Winter bumble bees and wildflowers
[wpvideo wjlv1q8k] This video and photos in this blog post show numerous bumble bee species foraging on non-native heather (Erica spp.) plants in our garden on February 24, 2016.Early emerging bumble bees are hard pressed to find flowers in February, but there are some native plants flowering already that they can utilize. I have seen snow queen or spring queen (Synthyris reniformis) and Nuttall’s toothwort or spring beauty (Cardamine nuttallii) blooming in the canyon I live in, along with several different species of willow (Salix spp.). The first Indian warrior (Pedicularis densiflora), gold stars (Crocidium multicaule) and native violets (Viola spp.) are all blooming in the Klamath-Siskiyou at low elevations, and the grass widows (Olsynium douglasii) will be blooming soon on sunny slopes and rock outcrops. For the bumble bees, spring will soon begin in earnest.
It’s still winter in the Klamath-Siskiyou, but the warm, spring-like days this February have brought out the bumble bees! Bumble bees are some of the first bees seen in the spring because they are specially adapted to be active in colder weather than most other bees.
The Bees In Your Backyard: A Guide to North America’s Bees gives the following information about bumble bees:
- The name Bombus comes from the Greek word bombos, which means “a buzzing sound,” referring to the low hum these bees make as they fly gracefully around flowers. The common name “bumble bee” can be traced back to the word bombelen in Middle English (AD 1200-1500), which means “to hum.” In fact, prior to the 1920s, bumble bees were more often called “humble bees,” also a reference to the soft droning inherent in their foraging activities. The term “humble bees” was used by both William Shakespeare in A Midsummer Nights Dream and by Charles Darwin in On the Origin of Species. A few popular articles in the 1920s about Bombus referred to them as “bumble bees” and the new name took.
- Bumble bees are among the few bees native to North America that are truly social, with a queen and workers.
- Like European honey bees, bumble bee workers collect copious amounts of nectar, which they bring back to the hive for storage. Unlike honey bees, however, the bumble bee workers do not dehydrate the stored nectar, turning it into honey. Instead this nectar is used by bumble bees, along with pollen, to feed the developing young. Because bumble bee hives begin anew each year, there is no need to store large amounts of nectar as honey to sustain the workers through the winter the way that honey bee colonies must.
- Studies have shown that for many crops, pollination by bumble bees produces bigger fruit, faster fruit set and larger yields than other pollination methods, most specifically honey bee pollination. First, bumble bees have a distinct advantage over European honey bees when it comes to retrieving pollen from some plants: they can buzz pollinate. They are therefore much more effective pollinators of some important crops, specifically with flowers requiring buzz pollination. These plants include tomatoes, peppers, eggplants, potatoes, and even some berries like blueberries. Second, bumble bees have been shown to be faster workers than honey bees, often visiting twice as many flowers per minute. Finally, researchers have estimated that bumble bees will do at least eight times more work than a honey bee because bumble bees can remain active in cold temperatures, and they can carry more pollen.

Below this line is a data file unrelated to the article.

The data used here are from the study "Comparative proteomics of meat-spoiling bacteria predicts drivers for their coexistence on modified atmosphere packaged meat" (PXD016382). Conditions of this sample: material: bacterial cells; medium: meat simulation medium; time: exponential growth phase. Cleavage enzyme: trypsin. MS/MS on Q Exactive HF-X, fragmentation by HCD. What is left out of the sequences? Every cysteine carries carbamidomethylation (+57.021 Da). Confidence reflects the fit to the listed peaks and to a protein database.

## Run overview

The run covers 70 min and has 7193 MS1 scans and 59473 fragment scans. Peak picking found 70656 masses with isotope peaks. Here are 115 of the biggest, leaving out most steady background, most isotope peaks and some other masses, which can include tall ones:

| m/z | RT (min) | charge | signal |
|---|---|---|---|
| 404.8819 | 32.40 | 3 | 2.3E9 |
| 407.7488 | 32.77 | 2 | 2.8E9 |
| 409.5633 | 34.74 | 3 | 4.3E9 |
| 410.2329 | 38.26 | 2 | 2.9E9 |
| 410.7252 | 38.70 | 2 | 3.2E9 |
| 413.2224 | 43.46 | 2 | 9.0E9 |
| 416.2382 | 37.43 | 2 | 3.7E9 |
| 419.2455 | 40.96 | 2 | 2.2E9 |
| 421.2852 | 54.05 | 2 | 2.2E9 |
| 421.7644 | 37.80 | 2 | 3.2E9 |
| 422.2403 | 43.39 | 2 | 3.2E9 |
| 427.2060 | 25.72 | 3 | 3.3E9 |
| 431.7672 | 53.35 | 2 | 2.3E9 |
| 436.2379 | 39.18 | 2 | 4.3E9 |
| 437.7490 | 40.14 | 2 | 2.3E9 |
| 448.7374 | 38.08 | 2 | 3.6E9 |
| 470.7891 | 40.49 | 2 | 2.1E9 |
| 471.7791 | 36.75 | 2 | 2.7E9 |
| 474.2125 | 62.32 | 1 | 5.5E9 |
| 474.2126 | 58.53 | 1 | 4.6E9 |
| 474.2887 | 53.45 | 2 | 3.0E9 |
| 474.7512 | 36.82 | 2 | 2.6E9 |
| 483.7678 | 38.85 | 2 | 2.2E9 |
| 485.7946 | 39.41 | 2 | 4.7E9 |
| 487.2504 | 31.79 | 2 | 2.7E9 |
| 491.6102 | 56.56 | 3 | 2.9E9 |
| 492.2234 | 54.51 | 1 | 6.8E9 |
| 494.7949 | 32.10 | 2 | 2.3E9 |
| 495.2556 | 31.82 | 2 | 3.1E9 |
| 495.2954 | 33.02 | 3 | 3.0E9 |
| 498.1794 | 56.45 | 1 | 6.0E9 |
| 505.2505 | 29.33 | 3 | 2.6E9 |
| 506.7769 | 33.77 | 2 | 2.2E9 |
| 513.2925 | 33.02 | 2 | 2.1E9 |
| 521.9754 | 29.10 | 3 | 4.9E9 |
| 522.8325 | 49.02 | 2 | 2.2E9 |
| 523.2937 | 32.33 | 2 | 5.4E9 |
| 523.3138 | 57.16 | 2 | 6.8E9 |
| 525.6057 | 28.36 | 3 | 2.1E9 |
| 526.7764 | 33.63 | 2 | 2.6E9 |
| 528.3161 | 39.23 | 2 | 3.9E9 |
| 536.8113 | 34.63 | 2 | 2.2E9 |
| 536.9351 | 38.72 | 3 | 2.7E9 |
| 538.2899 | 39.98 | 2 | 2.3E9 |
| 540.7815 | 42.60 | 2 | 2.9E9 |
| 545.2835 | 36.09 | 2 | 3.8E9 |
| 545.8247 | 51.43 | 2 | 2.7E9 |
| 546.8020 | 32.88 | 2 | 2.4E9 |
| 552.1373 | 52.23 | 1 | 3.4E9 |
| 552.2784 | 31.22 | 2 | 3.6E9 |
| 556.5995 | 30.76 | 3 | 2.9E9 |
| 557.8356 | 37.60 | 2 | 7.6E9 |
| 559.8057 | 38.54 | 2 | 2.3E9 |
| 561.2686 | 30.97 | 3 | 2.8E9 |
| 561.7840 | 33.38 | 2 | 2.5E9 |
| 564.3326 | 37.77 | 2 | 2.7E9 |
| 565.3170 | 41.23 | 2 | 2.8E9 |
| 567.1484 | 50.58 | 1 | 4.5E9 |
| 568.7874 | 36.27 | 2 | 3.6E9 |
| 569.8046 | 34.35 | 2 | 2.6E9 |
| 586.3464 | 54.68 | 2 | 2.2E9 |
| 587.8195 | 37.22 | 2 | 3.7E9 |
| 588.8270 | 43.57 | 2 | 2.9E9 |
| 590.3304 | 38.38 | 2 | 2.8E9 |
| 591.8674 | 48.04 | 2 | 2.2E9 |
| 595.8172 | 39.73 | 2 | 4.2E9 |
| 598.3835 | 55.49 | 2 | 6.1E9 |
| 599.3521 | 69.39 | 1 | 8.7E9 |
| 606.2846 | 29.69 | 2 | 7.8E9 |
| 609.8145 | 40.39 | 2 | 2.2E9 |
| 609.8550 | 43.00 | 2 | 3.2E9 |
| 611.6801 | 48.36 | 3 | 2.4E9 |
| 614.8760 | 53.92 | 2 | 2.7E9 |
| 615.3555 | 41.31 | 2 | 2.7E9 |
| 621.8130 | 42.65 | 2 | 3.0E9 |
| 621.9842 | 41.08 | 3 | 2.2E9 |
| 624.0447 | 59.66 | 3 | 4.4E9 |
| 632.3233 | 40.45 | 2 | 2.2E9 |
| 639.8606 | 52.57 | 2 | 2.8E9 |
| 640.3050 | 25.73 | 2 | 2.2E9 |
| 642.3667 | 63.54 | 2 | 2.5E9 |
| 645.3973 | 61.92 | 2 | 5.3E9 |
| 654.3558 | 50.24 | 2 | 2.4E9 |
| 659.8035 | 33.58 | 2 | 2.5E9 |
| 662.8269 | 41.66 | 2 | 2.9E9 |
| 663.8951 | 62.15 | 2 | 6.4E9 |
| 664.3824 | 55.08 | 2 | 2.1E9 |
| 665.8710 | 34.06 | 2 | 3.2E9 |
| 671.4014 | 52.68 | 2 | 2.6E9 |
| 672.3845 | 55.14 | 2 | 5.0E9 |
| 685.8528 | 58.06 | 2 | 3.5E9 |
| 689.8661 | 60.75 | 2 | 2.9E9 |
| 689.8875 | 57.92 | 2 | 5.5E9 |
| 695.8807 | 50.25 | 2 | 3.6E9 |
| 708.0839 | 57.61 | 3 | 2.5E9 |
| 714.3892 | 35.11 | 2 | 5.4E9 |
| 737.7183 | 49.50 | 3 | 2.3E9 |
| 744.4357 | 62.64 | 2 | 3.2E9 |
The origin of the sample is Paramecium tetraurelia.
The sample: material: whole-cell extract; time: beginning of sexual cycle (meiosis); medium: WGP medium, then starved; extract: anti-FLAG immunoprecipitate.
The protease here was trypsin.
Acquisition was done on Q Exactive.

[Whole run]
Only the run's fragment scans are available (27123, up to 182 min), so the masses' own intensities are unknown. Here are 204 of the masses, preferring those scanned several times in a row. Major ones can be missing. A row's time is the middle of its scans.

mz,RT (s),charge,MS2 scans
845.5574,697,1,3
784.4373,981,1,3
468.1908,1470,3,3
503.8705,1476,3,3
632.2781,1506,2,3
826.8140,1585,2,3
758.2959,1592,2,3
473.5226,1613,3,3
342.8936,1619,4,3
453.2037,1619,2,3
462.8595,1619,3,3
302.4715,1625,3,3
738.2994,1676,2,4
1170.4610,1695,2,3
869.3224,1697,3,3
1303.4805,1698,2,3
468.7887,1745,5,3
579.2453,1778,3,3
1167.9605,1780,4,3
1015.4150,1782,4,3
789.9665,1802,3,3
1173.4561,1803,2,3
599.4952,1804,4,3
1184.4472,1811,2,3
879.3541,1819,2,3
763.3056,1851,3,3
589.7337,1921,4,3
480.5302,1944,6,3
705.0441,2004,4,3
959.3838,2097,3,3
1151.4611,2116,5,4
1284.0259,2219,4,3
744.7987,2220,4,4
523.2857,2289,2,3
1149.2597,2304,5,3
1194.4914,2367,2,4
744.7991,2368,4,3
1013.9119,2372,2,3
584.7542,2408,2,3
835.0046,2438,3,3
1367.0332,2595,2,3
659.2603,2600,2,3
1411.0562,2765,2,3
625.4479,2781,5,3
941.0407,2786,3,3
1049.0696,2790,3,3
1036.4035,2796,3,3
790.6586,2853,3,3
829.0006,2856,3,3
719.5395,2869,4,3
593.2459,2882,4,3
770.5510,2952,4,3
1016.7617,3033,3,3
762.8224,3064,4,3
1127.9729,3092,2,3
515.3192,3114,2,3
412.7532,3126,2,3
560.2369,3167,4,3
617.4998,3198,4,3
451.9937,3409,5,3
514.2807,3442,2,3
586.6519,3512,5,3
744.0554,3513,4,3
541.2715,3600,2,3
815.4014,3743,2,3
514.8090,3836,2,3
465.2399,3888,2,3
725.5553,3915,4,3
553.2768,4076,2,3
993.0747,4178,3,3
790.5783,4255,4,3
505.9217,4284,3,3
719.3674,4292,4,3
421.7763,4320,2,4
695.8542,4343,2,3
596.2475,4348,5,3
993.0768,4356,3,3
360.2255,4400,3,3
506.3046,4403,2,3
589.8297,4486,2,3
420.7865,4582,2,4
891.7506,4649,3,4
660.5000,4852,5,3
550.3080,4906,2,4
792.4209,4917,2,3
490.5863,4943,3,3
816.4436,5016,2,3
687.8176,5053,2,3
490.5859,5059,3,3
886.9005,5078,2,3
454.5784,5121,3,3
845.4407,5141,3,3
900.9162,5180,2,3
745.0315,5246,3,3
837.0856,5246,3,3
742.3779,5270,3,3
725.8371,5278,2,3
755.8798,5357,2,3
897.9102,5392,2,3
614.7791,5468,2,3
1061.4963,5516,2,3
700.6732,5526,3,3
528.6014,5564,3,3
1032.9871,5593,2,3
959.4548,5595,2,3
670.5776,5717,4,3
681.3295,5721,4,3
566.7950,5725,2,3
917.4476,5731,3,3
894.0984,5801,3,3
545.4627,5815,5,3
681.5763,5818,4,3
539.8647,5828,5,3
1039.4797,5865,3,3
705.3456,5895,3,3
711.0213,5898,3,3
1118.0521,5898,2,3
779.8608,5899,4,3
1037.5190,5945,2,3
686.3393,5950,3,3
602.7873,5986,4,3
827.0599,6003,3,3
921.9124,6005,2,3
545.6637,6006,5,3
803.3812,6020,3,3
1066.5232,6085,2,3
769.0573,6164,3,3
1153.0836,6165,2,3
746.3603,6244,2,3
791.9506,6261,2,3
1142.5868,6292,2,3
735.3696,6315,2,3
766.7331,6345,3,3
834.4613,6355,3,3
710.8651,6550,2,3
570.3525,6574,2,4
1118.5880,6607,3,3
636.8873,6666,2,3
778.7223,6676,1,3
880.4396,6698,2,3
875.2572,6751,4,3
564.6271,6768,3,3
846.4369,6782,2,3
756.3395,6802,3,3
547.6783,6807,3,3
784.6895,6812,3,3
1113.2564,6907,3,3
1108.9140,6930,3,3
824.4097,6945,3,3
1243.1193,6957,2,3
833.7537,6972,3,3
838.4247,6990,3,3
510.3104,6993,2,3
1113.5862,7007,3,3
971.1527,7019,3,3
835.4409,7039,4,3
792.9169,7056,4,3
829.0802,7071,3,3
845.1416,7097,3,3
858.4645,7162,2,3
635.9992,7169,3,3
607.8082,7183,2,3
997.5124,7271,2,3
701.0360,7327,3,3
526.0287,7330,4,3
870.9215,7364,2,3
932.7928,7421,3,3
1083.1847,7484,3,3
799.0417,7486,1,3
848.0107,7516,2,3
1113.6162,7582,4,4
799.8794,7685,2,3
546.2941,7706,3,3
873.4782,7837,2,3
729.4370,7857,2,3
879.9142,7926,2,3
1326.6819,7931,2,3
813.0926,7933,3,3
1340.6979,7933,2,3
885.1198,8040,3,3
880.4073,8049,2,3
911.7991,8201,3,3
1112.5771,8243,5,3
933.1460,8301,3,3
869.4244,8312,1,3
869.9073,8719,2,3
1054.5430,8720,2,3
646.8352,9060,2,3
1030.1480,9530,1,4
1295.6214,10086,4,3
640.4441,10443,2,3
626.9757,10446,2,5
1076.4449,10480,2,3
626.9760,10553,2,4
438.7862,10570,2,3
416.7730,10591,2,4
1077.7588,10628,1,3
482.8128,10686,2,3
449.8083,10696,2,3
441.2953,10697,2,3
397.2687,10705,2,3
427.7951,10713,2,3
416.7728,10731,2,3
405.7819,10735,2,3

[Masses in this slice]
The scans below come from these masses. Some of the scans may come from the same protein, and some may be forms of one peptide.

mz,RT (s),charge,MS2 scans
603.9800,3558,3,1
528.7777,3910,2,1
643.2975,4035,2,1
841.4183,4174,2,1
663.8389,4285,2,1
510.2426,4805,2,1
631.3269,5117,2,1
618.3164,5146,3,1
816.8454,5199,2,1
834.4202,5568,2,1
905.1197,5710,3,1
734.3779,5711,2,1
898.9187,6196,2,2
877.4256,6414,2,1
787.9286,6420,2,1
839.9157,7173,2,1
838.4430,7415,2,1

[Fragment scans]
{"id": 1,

- Bumble bees have special adaptations that allow them to be active in colder weather and colder climates than most other bees. In addition to their thick and insulating coat of hair, bumble bees often bask in the sun to warm themselves before they head out to forage. When sun and fuzz aren’t enough, bumble bees can actually generate heat internally by shivering their flight muscles. These bees can uncouple their wings from their flight muscle, allowing them to contract the muscles without flapping their wings. Those muscle contractions can raise the internal temperature of the bee, making them significantly warmer than their surrounding environment. In fact, bumble bees can’t take off and fly until their flight muscles are above 80 degrees; by shivering their flight muscles to warm up, they can actively forage in temperatures much too cold for other bees.
- Unlike honey bee queens, a bumble bee queen lives for only a single year. This annual cycle generally keeps bumble bee hives much smaller than the hives of honey bees. Most mature bumble bee colonies consist of fewer than 200 bees, although some can have as many as 1000 individuals. For comparison, European honey bees may have around 60,000 bees in a single colony.
- Most bumble bee species make their nests in the ground, often in preexisting cavities like abandoned rodent burrows, in piles of wood, or in leaf litter.